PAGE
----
This is an interview with Jan Lehnardt. Jan is part of the CouchDB Support team at Neighbourhoodie, as well as VP of Apache CouchDB at the Apache Software Foundation.
I’m Jan, I’ve started working with CouchDB in 2007 and have loved it ever since. I’m currently the chairman of the Project Management Committee, which means I get to write more emails than everyone else on the project, but I’m also deeply involved in the regular development and documentation day-to-day of the project. At Neighbourhoodie, I work with Joan and Diana to help our customers be successful with CouchDB in whatever way.
At the time, I was doing freelance consulting around scaling PHP and MySQL installations, which had suddenly became popular. When I first heard about CouchDB, I feared that I was going to be out of a job real soon, if something like it caught on. That was two years before NoSQL became a thing, so I may have jumped the gun a little bit, but I also wasn’t completely wrong in my assumption that a revolution was coming.
I’ve stuck with CouchDB because it embodies so many of the ideals that made the web successful, and that I still believe are the right foundation for a lot of contemporary technology: HTTP for transport, JSON for storage, P2P-replication for advanced data locality, and no other database does this in a production grade way.
I wanted a specific feature, but the lead developer didn’t have time to look into it. They pointed me to the place where the code should go, so I got started.
I think Joan is already covering the most convoluted in her interview, so I’ll pick the most memorable one: from the start CouchDB has prided itself in being extremely robust when it comes to data storage. CouchDB will go out of its way and sacrifice a lot of niceties for making sure that data you give it is stored safely and securely. Leading up to our first major release of 1.0, one of our developers added a piece of code by accident that made it through code review that relaxed the very strong persistence guarantee to a degree where up to one second of data that CouchDB had said it stored safely could actually be lost.
A 1.0 release is a very special moment for any project, but doubly so for a database that is known for bragging about data safety even pre-1.0. Needless to say, once reports came in, the whole team at CouchDB got on the case VERY quickly. For about a week, a development team across three time-zones worked non-stop on analysing the problem, addressing the issue, and developing a tool to fix affected databases. In the end, we had zero reports of production data getting lost and we could get back to celebrating our 1.0 release.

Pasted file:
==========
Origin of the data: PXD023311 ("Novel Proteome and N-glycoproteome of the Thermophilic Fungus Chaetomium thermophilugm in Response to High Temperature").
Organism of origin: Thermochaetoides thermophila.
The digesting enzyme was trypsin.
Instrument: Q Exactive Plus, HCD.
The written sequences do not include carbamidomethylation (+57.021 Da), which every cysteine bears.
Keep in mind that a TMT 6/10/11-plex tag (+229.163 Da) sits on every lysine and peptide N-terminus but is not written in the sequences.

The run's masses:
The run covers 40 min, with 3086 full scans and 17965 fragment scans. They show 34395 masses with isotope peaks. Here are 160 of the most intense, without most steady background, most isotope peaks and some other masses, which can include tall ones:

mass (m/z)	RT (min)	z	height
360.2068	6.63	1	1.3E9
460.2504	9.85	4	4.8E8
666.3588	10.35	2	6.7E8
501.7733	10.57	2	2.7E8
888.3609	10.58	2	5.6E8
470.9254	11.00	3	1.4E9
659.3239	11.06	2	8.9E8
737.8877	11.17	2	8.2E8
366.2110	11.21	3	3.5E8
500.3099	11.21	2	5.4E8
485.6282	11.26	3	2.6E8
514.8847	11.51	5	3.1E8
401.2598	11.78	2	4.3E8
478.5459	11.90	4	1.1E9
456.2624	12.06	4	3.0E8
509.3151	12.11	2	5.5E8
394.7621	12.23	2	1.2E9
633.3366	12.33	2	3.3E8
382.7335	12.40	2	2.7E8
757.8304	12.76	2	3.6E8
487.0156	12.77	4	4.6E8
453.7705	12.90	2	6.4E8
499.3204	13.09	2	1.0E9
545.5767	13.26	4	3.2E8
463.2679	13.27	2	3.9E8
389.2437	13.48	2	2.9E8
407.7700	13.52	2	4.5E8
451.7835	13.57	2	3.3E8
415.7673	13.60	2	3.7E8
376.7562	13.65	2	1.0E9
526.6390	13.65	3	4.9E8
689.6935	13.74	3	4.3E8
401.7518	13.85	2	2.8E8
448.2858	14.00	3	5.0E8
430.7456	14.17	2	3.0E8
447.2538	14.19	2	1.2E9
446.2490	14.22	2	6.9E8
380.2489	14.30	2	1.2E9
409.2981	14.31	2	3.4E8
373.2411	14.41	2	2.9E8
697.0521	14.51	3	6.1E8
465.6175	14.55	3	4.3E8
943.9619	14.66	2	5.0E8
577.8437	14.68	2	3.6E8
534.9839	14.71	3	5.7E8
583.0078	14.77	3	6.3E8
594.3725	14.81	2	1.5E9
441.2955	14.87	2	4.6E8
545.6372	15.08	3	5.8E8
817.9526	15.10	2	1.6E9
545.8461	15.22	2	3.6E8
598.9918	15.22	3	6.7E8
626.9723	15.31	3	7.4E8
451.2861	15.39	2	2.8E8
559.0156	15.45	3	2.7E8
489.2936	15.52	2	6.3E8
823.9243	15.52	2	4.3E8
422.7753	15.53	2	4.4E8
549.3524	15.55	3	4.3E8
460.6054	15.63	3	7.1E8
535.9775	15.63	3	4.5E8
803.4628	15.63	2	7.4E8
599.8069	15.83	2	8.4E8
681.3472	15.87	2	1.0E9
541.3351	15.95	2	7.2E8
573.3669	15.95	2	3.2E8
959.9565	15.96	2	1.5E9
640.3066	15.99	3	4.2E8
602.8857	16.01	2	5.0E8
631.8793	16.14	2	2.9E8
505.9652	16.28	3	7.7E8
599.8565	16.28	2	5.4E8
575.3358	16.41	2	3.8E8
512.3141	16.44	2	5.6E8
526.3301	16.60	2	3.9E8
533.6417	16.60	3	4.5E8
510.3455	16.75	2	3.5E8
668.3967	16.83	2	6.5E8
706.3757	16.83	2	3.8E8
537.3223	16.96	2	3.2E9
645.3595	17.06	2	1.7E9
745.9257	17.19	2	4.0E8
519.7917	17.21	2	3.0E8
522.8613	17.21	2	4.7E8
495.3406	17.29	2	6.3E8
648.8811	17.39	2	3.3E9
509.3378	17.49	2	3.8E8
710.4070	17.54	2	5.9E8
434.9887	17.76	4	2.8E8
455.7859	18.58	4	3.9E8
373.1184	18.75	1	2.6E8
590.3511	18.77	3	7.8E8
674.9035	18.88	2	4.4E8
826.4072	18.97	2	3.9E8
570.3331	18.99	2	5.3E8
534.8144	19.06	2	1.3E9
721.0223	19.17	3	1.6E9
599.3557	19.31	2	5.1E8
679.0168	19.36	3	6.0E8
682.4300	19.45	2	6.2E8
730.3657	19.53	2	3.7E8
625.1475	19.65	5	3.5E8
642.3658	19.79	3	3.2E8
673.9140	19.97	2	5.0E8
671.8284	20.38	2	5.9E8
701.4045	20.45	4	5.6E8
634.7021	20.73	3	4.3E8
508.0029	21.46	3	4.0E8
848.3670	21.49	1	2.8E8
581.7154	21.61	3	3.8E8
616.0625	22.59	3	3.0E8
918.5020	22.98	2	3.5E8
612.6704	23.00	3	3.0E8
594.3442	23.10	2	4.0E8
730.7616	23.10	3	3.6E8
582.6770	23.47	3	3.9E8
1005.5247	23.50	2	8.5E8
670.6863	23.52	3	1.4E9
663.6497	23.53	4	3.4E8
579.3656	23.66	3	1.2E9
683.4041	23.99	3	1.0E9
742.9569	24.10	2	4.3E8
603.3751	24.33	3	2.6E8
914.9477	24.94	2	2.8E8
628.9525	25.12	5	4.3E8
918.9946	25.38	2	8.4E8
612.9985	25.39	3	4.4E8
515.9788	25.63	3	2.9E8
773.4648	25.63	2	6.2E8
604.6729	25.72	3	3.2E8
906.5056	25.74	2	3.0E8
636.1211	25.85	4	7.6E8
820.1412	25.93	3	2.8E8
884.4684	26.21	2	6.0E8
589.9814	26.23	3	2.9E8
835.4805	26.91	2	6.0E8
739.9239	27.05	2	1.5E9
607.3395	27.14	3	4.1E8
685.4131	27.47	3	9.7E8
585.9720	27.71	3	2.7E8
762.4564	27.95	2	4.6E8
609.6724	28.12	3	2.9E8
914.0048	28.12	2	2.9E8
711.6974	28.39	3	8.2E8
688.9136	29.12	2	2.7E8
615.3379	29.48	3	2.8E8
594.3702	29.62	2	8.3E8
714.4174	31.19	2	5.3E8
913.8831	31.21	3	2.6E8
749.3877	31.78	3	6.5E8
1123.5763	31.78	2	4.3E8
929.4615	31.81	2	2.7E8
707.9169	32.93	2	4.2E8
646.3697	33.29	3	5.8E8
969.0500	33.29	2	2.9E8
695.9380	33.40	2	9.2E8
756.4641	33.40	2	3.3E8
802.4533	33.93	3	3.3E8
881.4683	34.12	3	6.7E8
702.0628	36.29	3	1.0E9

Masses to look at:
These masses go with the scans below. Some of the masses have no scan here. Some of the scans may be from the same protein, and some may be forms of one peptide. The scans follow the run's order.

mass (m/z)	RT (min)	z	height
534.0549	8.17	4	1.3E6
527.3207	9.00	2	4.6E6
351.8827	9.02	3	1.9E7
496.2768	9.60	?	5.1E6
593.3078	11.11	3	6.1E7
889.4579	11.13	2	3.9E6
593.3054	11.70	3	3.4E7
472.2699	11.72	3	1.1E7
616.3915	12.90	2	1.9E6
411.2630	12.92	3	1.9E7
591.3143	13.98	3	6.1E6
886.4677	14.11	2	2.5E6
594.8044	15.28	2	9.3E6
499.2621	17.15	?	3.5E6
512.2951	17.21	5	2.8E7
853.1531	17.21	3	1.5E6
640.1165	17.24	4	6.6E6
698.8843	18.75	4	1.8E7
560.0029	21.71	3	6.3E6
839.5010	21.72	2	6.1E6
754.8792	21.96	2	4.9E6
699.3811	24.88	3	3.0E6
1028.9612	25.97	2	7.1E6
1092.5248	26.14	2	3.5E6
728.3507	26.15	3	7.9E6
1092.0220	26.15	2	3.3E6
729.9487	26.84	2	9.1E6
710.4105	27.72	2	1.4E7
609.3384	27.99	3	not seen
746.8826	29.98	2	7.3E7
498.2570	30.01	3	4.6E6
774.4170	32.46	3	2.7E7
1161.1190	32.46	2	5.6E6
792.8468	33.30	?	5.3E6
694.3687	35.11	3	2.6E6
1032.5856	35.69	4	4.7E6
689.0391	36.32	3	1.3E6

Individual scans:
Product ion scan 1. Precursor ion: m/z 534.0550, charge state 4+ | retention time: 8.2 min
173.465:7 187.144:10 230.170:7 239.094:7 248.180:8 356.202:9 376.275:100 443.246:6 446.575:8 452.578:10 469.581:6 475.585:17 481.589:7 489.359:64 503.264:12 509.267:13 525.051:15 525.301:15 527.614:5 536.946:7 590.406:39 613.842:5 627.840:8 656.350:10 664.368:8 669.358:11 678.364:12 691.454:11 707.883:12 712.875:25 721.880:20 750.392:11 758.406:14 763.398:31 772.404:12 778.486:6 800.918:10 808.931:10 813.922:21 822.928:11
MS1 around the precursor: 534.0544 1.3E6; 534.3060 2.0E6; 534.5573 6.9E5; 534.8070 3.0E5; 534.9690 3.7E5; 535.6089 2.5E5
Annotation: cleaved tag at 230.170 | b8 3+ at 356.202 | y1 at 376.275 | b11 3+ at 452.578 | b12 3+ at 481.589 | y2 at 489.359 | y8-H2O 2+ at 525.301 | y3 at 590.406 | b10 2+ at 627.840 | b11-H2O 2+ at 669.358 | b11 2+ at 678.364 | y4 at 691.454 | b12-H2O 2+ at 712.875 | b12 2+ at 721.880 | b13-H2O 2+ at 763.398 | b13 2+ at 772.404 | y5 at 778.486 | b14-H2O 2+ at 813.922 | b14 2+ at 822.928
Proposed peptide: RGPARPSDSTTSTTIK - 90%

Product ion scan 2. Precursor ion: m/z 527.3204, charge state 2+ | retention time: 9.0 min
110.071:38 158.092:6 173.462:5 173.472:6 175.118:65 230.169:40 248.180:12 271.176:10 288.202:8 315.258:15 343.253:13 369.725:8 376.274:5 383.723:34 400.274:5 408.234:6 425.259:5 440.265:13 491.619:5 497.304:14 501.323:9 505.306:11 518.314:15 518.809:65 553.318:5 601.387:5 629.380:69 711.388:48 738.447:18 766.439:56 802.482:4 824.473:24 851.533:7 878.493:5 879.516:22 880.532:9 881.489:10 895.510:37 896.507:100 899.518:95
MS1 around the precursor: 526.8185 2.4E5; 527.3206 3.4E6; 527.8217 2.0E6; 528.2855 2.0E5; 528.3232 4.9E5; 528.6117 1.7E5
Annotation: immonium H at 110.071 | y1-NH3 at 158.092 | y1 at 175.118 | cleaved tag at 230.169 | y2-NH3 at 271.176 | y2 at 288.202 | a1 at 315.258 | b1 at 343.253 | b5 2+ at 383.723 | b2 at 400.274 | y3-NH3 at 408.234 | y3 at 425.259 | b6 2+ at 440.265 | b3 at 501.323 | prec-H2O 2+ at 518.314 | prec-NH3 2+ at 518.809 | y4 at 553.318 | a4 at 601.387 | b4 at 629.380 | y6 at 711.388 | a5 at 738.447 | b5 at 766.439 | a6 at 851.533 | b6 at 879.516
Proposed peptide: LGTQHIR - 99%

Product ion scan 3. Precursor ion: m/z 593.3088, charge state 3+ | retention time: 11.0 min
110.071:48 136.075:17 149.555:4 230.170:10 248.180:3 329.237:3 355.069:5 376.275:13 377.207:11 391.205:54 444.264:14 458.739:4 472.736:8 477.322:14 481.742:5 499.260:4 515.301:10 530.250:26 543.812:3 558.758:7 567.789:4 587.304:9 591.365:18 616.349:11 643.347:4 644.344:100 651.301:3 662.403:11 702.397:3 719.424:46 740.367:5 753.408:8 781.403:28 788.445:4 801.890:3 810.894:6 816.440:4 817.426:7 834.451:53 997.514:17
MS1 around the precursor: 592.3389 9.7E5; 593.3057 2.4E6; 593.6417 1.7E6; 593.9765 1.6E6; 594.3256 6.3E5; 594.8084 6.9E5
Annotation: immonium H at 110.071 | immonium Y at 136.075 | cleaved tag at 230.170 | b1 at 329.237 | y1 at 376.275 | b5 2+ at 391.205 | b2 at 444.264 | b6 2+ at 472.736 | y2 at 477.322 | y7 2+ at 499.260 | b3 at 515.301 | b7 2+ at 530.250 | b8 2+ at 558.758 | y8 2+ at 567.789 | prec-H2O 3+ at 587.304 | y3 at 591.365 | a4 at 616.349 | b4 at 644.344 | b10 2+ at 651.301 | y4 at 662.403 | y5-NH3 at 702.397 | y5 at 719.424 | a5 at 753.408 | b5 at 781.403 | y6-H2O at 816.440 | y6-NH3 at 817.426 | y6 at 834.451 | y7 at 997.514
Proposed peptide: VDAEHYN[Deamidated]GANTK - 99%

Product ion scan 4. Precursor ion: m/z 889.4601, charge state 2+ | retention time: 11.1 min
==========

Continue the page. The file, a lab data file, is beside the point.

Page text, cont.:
While it wasn’t a fun problem to have, the coming together of the team working for many different companies, or on their own was a moment to behold, something that I won’t forget for the rest of my career, and I’m happy to be working with many of those people at CouchDB and Neighbourhoodie still.
I think don’t talk about CouchDB enough period, but we’re working hard on changing that. If I had to pick one feature though, it would be the built-in high availability of a CouchDB cluster.
I am responsible for all the operational stuff here at Neighbourhoodie, keeping servers and products up and up to date and all that. With a CouchDB cluster, standard size is three nodes, I can at my own discretion take down one node to do maintenance work, or more correctly, have my maintenance scripts do their work, and bring it back up, and the production app on top never notices anything. That way, I can cycle through all nodes with no downtime and run upgrades in a matter of minutes, where we’ve worked on projects not using CouchDB and relying on one very important database server, planning all this would be a multi-week, if not multi-month, project. The peace of mind here is impossible to measure.
Whether you come through formal or informal education, at some point you will come across a teaching resource that will try to teach you the one true way to do data storage. It usually involves an RDBMS of some sort, and everything else needs to revolve around that: an object relational mapper, schema migrations, data normalisation, etc. While all of these things are important, and even relevant in the context of CouchDB, albeit in different forms, my biggest advice getting started is keeping an open mind. Your background might have gotten you a dogmatic intro to databases, so that anything that deviates from that norm seems weird, or even wrong, and a lot of things in CouchDB might seem weird at first, but if you do keep an open mind and accept that there might be multiple correct answers to the same question and problem spacem you’re going to have a lot of fun with CouchDB.